What would it mean to consider warfare as a form of life, an ordinary practice for most people rather than characterizing war as an anomalous event carried on by a narrow subset of the population? Warfare in this view is something other and more than conflict between or among bounded and delineated or preformed states. What if the normal workings of daily life are a state of war? In this context Grove is using state of war in the same way a chemist would employ states of matter.

Imagine a block of ice. That block is in solid state but nonetheless contains some molecules that are liquid and even gaseous. Though the block contains heterogeneous components, all are affected by the general state of solidity. Grove argues that the state of war intensifies the field of relations that make the world what it is today. "The practices and organizations—from resource extraction, enclosure, carbon liberalization, racialization, mass incarceration, primitive accumulation by dispossession, targeted strikes to all out combat are relations of war rather than opportunities for a war metaphor."

These relations can be seen as resonating with each other and intensifying and being energized by the state of war. War does not replace other grand theories or explanation of ecological crisis but is interrelated with and most importantly semi-autonomous. Grove correctly argues given the level of violence needed to create the current order it is not a stretch to "call war part of the constitutive practices of planetary relations" and one often issuing in phase shifts such as the conversion of intense racial prejudice to all out race wars.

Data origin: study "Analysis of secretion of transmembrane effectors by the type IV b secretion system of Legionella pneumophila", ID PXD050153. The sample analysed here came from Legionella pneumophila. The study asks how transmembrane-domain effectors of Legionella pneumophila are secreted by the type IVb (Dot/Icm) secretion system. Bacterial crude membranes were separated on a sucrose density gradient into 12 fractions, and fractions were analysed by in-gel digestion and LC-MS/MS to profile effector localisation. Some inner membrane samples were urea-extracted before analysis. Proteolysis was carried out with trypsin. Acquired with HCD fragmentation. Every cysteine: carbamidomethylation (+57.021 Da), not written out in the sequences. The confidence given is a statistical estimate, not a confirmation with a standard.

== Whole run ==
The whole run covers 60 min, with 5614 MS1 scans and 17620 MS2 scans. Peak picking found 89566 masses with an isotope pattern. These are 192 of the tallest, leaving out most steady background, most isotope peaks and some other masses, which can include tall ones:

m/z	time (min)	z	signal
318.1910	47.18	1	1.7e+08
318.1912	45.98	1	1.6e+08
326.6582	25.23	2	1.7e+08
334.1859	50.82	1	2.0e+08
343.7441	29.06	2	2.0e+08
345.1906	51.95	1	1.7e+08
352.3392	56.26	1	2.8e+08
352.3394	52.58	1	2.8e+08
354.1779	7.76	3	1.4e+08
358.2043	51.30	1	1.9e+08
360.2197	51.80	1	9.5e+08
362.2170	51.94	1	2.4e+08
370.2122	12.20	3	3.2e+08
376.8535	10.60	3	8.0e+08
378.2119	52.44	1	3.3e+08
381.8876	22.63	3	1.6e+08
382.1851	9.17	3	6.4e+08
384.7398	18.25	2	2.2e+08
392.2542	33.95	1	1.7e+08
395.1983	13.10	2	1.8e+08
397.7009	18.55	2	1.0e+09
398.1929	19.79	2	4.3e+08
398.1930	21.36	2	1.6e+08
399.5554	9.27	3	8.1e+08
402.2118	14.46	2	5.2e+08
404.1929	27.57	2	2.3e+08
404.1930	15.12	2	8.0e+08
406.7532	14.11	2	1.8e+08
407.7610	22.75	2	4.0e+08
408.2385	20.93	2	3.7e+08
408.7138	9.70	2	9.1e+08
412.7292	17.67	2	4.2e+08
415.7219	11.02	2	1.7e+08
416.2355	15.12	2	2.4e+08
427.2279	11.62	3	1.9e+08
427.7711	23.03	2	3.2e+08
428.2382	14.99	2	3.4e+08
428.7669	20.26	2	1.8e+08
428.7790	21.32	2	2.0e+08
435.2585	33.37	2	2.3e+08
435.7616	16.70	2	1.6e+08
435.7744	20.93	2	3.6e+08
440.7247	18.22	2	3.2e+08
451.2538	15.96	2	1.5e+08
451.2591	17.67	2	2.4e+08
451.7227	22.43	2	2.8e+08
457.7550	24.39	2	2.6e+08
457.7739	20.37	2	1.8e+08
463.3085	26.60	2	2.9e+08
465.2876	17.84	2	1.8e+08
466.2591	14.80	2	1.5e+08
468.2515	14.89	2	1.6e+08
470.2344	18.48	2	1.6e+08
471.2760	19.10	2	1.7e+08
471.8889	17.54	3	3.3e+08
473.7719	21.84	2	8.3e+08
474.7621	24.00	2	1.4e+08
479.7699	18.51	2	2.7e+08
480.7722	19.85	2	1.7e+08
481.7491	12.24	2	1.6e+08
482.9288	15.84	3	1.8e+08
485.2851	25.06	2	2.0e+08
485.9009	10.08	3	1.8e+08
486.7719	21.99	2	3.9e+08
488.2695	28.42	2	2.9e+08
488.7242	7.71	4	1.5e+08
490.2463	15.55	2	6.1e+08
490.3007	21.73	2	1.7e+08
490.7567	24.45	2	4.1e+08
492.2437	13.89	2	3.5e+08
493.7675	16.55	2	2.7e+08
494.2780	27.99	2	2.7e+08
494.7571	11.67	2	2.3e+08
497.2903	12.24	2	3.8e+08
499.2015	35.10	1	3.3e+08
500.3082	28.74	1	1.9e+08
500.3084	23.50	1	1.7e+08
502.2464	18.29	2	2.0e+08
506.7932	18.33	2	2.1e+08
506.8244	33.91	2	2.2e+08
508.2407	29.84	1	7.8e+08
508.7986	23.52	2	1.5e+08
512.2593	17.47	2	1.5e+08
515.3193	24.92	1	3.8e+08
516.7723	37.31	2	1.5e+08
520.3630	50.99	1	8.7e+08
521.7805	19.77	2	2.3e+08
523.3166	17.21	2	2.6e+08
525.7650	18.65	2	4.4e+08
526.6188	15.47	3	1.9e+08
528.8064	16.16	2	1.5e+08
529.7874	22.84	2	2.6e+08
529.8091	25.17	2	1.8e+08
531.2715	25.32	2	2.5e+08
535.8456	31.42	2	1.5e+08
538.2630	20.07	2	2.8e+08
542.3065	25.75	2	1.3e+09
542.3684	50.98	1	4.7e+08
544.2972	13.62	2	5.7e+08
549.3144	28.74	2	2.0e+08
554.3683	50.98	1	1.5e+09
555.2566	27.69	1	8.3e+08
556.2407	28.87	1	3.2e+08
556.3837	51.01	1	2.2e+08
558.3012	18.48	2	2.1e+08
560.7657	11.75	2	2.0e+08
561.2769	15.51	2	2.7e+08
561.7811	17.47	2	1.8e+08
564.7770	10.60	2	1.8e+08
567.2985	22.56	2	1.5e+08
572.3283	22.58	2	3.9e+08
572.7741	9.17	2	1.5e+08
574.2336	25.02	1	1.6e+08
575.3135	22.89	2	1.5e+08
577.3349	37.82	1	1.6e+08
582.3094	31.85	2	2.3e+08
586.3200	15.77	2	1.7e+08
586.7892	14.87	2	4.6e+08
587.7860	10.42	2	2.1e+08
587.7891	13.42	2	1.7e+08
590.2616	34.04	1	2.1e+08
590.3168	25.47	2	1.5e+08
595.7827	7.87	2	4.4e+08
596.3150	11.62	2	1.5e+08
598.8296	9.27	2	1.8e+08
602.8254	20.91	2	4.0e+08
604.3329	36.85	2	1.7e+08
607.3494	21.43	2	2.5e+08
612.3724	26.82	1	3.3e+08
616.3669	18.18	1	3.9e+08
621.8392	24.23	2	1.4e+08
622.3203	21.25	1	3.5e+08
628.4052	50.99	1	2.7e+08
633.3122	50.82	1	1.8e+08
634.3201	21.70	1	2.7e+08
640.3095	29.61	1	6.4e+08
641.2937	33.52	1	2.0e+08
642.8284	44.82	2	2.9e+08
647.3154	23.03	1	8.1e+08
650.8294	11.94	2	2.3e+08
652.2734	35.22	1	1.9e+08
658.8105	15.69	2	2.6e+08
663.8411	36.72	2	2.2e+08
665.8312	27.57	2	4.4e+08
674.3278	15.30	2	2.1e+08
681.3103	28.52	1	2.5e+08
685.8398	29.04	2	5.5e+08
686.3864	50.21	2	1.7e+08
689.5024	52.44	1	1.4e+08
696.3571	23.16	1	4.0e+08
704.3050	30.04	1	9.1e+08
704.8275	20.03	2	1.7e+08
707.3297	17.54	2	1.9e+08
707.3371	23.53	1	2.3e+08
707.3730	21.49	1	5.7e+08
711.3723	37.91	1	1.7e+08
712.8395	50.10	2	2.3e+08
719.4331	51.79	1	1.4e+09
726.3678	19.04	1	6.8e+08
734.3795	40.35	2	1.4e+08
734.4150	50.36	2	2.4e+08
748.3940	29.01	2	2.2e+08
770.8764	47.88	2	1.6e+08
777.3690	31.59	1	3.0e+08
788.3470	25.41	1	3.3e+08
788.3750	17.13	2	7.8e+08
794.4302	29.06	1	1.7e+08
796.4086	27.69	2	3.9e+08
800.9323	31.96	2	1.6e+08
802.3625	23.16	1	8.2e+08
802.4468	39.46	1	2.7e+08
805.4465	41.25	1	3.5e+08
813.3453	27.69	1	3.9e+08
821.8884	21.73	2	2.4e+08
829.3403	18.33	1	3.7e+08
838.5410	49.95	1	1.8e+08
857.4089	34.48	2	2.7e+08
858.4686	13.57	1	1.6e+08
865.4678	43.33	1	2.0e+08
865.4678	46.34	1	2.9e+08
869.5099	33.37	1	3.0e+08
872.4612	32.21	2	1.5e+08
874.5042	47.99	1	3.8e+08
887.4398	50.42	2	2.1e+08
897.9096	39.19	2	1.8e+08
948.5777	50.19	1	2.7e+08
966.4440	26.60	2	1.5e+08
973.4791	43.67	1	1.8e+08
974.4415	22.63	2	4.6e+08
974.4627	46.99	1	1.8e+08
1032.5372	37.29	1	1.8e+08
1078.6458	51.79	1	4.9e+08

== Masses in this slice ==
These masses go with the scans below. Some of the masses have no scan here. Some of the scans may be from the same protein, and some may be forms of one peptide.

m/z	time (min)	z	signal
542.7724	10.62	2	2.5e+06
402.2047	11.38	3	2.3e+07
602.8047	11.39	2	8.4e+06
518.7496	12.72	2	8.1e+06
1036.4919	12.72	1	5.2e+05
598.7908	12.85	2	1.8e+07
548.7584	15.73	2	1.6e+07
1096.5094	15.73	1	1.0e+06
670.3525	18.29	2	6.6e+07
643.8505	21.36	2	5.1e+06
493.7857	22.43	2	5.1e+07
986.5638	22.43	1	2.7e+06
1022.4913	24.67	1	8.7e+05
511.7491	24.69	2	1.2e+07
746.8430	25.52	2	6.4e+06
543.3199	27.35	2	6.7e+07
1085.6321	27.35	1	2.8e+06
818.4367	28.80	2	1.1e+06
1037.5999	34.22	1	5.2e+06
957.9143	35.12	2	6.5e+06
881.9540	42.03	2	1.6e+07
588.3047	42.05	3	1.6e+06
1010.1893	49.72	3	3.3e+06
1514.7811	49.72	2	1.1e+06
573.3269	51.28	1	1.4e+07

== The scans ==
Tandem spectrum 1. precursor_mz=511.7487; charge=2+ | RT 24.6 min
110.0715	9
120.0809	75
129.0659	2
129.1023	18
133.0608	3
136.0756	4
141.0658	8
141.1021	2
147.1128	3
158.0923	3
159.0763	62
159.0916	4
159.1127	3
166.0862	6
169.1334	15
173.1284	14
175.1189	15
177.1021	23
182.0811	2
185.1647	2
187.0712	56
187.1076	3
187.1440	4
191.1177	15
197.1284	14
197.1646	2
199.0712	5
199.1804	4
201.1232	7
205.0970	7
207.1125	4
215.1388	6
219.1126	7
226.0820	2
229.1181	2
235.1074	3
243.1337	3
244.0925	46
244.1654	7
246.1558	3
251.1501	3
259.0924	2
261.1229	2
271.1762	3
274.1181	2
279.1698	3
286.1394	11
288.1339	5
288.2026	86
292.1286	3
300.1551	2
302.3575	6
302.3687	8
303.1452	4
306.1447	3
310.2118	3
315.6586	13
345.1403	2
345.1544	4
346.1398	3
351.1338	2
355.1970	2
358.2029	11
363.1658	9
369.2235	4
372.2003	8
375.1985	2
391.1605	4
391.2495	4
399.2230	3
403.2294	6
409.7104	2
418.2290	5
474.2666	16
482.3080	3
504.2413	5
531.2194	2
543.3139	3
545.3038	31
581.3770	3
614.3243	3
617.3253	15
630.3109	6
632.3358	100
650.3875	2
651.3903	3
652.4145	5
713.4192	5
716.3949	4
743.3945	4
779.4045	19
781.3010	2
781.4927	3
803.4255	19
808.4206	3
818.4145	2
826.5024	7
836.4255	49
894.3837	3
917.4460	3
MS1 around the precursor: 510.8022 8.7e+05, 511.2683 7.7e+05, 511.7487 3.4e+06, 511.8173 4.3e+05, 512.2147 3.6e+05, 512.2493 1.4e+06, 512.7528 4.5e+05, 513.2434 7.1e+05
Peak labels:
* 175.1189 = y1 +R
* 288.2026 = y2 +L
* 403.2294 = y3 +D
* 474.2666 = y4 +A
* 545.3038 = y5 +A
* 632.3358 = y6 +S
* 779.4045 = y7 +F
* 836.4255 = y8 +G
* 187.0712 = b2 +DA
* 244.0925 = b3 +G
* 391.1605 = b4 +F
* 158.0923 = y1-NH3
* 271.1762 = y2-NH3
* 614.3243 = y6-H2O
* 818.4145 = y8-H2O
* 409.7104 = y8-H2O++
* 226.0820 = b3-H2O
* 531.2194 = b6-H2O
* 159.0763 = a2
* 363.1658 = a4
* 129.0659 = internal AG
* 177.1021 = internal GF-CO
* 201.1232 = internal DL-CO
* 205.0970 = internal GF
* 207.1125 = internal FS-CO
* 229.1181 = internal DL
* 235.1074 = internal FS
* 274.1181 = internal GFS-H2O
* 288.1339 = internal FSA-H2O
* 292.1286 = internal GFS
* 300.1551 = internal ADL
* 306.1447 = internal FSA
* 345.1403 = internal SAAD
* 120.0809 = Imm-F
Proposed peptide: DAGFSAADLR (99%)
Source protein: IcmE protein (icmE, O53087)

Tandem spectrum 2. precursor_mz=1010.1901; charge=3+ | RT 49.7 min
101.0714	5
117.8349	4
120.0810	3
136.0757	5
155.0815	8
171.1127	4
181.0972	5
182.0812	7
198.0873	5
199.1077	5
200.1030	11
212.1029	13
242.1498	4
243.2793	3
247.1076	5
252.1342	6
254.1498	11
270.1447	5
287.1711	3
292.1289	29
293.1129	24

Grove's provocative discussion of the state of war is an instance of the ecological perspective informing and sustained by the entire work : Human and nonhuman entities coevolve in complex and often unpredictable ways that belie ideals of a predictable, causal social and even natural science..

Grove further explicates his thesis by presenting the role that genocide has played in state formation and the centrality of war to the industrial revolution.

Grove maintains that war as an intensive difference filters into and revises other categories and oppositions.

To his examples I would only add international trade as a field once thought to be a guarantor of peace but now a growing recipient and intensifier of ethnic, national and class antagonisms. Workers are bounded by heavily policed boundaries even as capital is free to migrate. In a geopolitical climate this is a recipe for xenophobia or worse, as both the Americas and the Eurozone amply demonstrate today.